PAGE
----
PETALING JAYA, Dec 16 — Datuk Dr Raj Abdul Karim has spent her entire career giving a voice to those who have been silenced against their will.
For decades, the 73-year-old who was a former Malaysian AIDS Council (MAC) president, has worked tirelessly to push for sexual and reproductive health and rights in Malaysia.
More recently, she went into the dark underbelly of human trafficking in South-east Asia to uncover the links between exploitation, sexual violence and HIV transmission.
Her efforts won her the esteemed Patron’s Award during the Malaysian AIDS Foundation (MAF)-Berjaya Tun Dr Siti Hasmah Award Gala Dinner on Sunday night at the Mandarin Oriental Kuala Lumpur, an accolade that Dr Raj described as an “honour” to receive.
The award recognises the long-standing efforts of individuals in the fight to end the AIDS crisis.
“When you work on social and humanitarian issues, you work without the thought of getting an award like this.
“When it does come, it’s a surprise and I’m grateful for the recognition,” she told Malay Mail.
Dr Raj shared how her research on sex trafficking opened her eyes to the pressing need for quantitative studies on sexual violence and its correlation to HIV infections.
The emergence of social media as a tool to lure youths into being sexually exploited is also a new challenge that humanitarians have to contend with.
“I heard sex workers telling me their stories and the violence they’ve endured is unimaginable.
“It leads to HIV because they’re exposed to different men all the time without the observation of safe sex.
“Unfortunately, we don’t have any studies that show us the prevalence of sexual violence and its relationship to HIV.”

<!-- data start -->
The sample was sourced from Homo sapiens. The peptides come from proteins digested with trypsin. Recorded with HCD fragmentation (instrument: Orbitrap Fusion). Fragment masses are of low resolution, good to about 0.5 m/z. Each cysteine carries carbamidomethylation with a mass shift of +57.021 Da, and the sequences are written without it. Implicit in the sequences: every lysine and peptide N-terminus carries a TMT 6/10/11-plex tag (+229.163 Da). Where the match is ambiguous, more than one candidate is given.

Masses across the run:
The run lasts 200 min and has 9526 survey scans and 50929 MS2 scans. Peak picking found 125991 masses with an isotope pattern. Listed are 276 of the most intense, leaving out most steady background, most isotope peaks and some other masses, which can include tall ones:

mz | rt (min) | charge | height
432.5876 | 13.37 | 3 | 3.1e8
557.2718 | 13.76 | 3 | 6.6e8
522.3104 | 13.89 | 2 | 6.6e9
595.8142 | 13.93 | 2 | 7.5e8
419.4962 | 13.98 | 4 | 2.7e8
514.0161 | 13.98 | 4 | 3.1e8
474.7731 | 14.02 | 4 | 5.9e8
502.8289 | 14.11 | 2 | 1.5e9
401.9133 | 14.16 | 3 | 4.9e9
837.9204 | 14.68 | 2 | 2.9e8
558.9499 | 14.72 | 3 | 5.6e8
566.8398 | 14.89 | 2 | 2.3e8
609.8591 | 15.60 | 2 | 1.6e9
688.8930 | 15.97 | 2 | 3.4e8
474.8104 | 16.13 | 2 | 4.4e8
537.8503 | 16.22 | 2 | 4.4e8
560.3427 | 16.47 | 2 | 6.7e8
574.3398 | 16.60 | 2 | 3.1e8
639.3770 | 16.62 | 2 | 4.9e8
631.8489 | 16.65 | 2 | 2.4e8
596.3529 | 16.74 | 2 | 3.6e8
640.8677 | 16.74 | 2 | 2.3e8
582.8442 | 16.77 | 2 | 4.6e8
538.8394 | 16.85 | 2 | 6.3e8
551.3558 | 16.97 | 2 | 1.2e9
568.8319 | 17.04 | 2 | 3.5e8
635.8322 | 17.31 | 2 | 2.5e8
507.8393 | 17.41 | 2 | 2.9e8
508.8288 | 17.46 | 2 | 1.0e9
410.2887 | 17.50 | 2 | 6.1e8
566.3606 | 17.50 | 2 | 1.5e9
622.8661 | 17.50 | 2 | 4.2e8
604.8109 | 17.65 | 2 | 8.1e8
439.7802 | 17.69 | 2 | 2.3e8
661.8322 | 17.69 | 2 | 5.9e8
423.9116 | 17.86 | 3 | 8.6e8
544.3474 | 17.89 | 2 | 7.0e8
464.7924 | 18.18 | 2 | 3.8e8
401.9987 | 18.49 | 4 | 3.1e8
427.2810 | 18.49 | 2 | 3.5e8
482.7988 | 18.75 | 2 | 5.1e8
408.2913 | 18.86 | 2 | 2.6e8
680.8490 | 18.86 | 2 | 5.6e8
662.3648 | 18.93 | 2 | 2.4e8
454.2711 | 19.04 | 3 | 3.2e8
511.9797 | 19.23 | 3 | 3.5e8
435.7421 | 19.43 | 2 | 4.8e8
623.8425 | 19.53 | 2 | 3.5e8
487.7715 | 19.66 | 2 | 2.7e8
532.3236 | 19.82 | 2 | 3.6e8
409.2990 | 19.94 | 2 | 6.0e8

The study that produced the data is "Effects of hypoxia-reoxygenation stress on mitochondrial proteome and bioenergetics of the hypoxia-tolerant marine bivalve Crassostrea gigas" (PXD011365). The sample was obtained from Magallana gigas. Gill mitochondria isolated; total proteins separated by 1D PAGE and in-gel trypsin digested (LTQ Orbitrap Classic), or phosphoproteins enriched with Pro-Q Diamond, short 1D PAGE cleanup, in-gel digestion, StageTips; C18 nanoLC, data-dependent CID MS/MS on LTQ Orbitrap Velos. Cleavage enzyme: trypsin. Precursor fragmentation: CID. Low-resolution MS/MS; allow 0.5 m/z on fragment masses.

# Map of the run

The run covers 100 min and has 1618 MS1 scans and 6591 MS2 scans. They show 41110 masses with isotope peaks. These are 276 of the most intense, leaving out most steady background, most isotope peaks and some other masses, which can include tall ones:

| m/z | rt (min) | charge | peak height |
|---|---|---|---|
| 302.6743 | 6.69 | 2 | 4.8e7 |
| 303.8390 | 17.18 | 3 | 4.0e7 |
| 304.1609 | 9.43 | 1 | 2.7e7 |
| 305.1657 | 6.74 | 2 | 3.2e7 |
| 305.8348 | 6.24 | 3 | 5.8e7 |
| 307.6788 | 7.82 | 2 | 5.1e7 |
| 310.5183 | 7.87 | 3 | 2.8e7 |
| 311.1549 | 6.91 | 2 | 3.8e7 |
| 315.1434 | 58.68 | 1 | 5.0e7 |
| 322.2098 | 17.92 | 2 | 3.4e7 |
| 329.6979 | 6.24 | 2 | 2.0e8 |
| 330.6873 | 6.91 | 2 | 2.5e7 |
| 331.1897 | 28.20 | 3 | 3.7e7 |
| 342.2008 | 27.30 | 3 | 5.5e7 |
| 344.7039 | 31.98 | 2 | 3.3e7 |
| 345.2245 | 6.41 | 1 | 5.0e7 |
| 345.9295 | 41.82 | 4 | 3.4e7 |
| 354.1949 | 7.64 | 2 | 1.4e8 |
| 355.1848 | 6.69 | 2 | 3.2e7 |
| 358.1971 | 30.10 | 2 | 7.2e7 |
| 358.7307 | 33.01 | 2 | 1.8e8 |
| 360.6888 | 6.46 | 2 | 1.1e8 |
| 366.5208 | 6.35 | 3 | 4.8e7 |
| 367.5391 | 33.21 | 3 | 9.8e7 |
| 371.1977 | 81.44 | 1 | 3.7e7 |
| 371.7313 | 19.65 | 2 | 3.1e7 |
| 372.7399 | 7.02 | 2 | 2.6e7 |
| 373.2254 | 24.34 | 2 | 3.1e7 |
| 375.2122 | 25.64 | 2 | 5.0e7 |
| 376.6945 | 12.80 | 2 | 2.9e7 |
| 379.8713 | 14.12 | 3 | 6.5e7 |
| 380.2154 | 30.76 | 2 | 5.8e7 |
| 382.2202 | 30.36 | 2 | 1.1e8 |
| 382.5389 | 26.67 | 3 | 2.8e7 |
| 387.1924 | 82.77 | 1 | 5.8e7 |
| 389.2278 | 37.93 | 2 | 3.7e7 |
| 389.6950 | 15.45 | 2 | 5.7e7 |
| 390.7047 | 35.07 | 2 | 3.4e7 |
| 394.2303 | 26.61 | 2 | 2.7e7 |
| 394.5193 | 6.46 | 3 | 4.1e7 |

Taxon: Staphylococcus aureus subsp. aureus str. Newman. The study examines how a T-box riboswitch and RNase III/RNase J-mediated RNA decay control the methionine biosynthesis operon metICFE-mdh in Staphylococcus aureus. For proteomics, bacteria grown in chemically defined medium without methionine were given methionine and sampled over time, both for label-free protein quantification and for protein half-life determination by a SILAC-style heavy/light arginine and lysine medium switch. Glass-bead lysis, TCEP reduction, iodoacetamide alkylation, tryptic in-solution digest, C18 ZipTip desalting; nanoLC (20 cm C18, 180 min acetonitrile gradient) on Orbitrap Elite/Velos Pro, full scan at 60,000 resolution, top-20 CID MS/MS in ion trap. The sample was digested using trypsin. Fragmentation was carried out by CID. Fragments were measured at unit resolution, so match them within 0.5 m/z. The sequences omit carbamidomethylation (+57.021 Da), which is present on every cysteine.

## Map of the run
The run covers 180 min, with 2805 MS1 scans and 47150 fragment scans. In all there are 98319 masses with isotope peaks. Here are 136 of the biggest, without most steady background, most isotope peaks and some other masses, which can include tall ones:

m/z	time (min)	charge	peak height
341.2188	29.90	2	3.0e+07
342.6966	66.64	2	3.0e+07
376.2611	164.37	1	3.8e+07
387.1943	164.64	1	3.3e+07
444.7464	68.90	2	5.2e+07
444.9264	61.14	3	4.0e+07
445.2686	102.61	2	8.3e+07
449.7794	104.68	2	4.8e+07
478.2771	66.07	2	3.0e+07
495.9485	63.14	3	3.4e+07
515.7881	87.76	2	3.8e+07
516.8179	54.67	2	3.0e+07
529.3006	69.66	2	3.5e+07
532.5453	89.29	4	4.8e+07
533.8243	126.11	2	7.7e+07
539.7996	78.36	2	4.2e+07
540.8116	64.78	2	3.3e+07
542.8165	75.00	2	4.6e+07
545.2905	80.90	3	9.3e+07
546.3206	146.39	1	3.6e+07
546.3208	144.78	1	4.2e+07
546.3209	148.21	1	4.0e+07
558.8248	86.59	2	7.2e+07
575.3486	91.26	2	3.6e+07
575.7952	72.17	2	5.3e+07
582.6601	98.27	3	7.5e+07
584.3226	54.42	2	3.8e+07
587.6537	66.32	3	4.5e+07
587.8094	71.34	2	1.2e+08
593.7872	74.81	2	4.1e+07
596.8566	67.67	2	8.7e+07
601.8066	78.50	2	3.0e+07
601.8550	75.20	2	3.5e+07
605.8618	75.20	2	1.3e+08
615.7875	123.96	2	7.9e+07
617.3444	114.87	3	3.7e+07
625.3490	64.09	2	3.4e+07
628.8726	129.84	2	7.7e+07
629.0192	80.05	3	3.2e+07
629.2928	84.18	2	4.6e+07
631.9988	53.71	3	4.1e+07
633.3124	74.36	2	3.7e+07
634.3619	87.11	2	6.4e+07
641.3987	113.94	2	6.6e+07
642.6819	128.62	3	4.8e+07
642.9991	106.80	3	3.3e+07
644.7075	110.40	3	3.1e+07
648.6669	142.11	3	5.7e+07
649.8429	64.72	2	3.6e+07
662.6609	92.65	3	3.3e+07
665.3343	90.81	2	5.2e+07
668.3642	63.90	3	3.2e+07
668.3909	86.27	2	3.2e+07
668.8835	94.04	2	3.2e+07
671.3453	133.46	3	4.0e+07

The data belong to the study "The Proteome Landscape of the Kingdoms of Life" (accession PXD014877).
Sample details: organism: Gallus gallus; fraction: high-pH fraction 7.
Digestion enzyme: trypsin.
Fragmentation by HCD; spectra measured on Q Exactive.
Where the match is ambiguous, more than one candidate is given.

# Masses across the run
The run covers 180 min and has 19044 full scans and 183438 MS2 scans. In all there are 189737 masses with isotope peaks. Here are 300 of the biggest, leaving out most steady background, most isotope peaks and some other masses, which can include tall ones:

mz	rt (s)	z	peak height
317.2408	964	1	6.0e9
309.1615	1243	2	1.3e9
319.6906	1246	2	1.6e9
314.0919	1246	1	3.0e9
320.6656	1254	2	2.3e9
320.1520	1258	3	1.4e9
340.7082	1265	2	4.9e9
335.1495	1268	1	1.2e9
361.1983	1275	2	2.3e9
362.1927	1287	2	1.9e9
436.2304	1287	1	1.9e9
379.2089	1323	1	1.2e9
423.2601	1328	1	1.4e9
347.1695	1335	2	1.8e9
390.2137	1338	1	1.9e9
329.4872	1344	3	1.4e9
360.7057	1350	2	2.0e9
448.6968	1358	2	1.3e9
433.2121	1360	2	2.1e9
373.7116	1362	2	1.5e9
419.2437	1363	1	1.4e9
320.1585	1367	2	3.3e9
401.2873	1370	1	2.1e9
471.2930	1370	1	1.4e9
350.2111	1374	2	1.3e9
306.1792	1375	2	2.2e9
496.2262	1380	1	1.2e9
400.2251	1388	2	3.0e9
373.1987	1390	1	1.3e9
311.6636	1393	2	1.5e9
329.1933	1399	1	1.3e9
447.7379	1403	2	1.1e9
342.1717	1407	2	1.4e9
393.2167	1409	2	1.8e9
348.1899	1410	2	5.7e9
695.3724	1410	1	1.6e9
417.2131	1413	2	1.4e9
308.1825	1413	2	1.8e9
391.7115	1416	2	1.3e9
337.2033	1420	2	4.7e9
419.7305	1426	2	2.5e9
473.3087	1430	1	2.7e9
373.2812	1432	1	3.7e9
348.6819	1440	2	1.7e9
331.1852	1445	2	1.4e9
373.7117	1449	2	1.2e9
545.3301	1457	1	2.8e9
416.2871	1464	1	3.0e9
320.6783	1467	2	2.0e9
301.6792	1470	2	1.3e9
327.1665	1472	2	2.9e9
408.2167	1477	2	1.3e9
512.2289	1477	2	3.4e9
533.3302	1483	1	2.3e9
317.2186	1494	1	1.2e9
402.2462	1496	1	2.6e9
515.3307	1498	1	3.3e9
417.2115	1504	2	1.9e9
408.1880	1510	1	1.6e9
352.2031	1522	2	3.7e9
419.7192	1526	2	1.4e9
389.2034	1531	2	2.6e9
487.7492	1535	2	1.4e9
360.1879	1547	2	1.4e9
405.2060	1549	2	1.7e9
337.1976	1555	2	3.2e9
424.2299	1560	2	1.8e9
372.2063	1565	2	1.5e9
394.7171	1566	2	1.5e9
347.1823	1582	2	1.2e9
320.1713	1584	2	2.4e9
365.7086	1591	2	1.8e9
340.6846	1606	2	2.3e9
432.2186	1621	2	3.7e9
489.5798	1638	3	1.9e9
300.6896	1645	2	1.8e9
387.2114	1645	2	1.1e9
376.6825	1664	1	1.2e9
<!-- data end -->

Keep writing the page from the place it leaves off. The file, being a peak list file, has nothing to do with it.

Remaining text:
She added that there was a need to collect more data that can be used to influence governments and policymakers to look at the whole issue of HIV in a broader sense.
Dr Raj, who was MAC president from 2012 to 2016, added that there was still much to be done to look after people living with HIV (PLHIV) in Malaysia and prevent the disease from spreading, especially now that sexual transmission accounts for the majority of new HIV infections in the country.
Other positions that she has held is as former regional director of the International Planned Parenthood Federation for the East and South-east Asia and Oceania Region.
She was also a former Suhakam commissioner.
“Sexual transmission of HIV occurs in the most marginalised groups who are difficult to reach out to,” she said, referring to men who have sex with men (MSM), transgender people, and sex workers.
“Our main concern now is figuring out how to reach out to these groups because they don’t come out into the open.
“It’s not easy because of the stigma and discrimination attached to them, so they tend stay hidden and that’s even more dangerous.”
She said there was a need to have a system where myths about HIV can be dispelled.
“This can give everybody a chance for survival and access the treatment and care that they deserve.
“The HIV and AIDS epidemic is far from over in South-east Asia. It is still there and it will continue to be there as long as people are afraid of coming out and seeking treatment.”
Despite having a long and fruitful career fighting for the rights of women and children, Dr Raj has no intention of slowing down anytime soon.
When asked what motivates her to keep pushing on in her human rights journey, she said there were still many battles left to fight when it comes to protecting society’s most vulnerable individuals.
Right now, she is working on providing shelter and care for Rohingya refugees including young mothers and their children.
“For me, it’s a process of evolvement and evolving issues. It all started with ensuring the rights of women to survival.
“When I was working in the Health Ministry before this, we never looked at universal access to sexual and reproductive health as a ‘rights’ issue, we just saw it as the right thing and the best thing to do for women.
“That’s what drives me on.”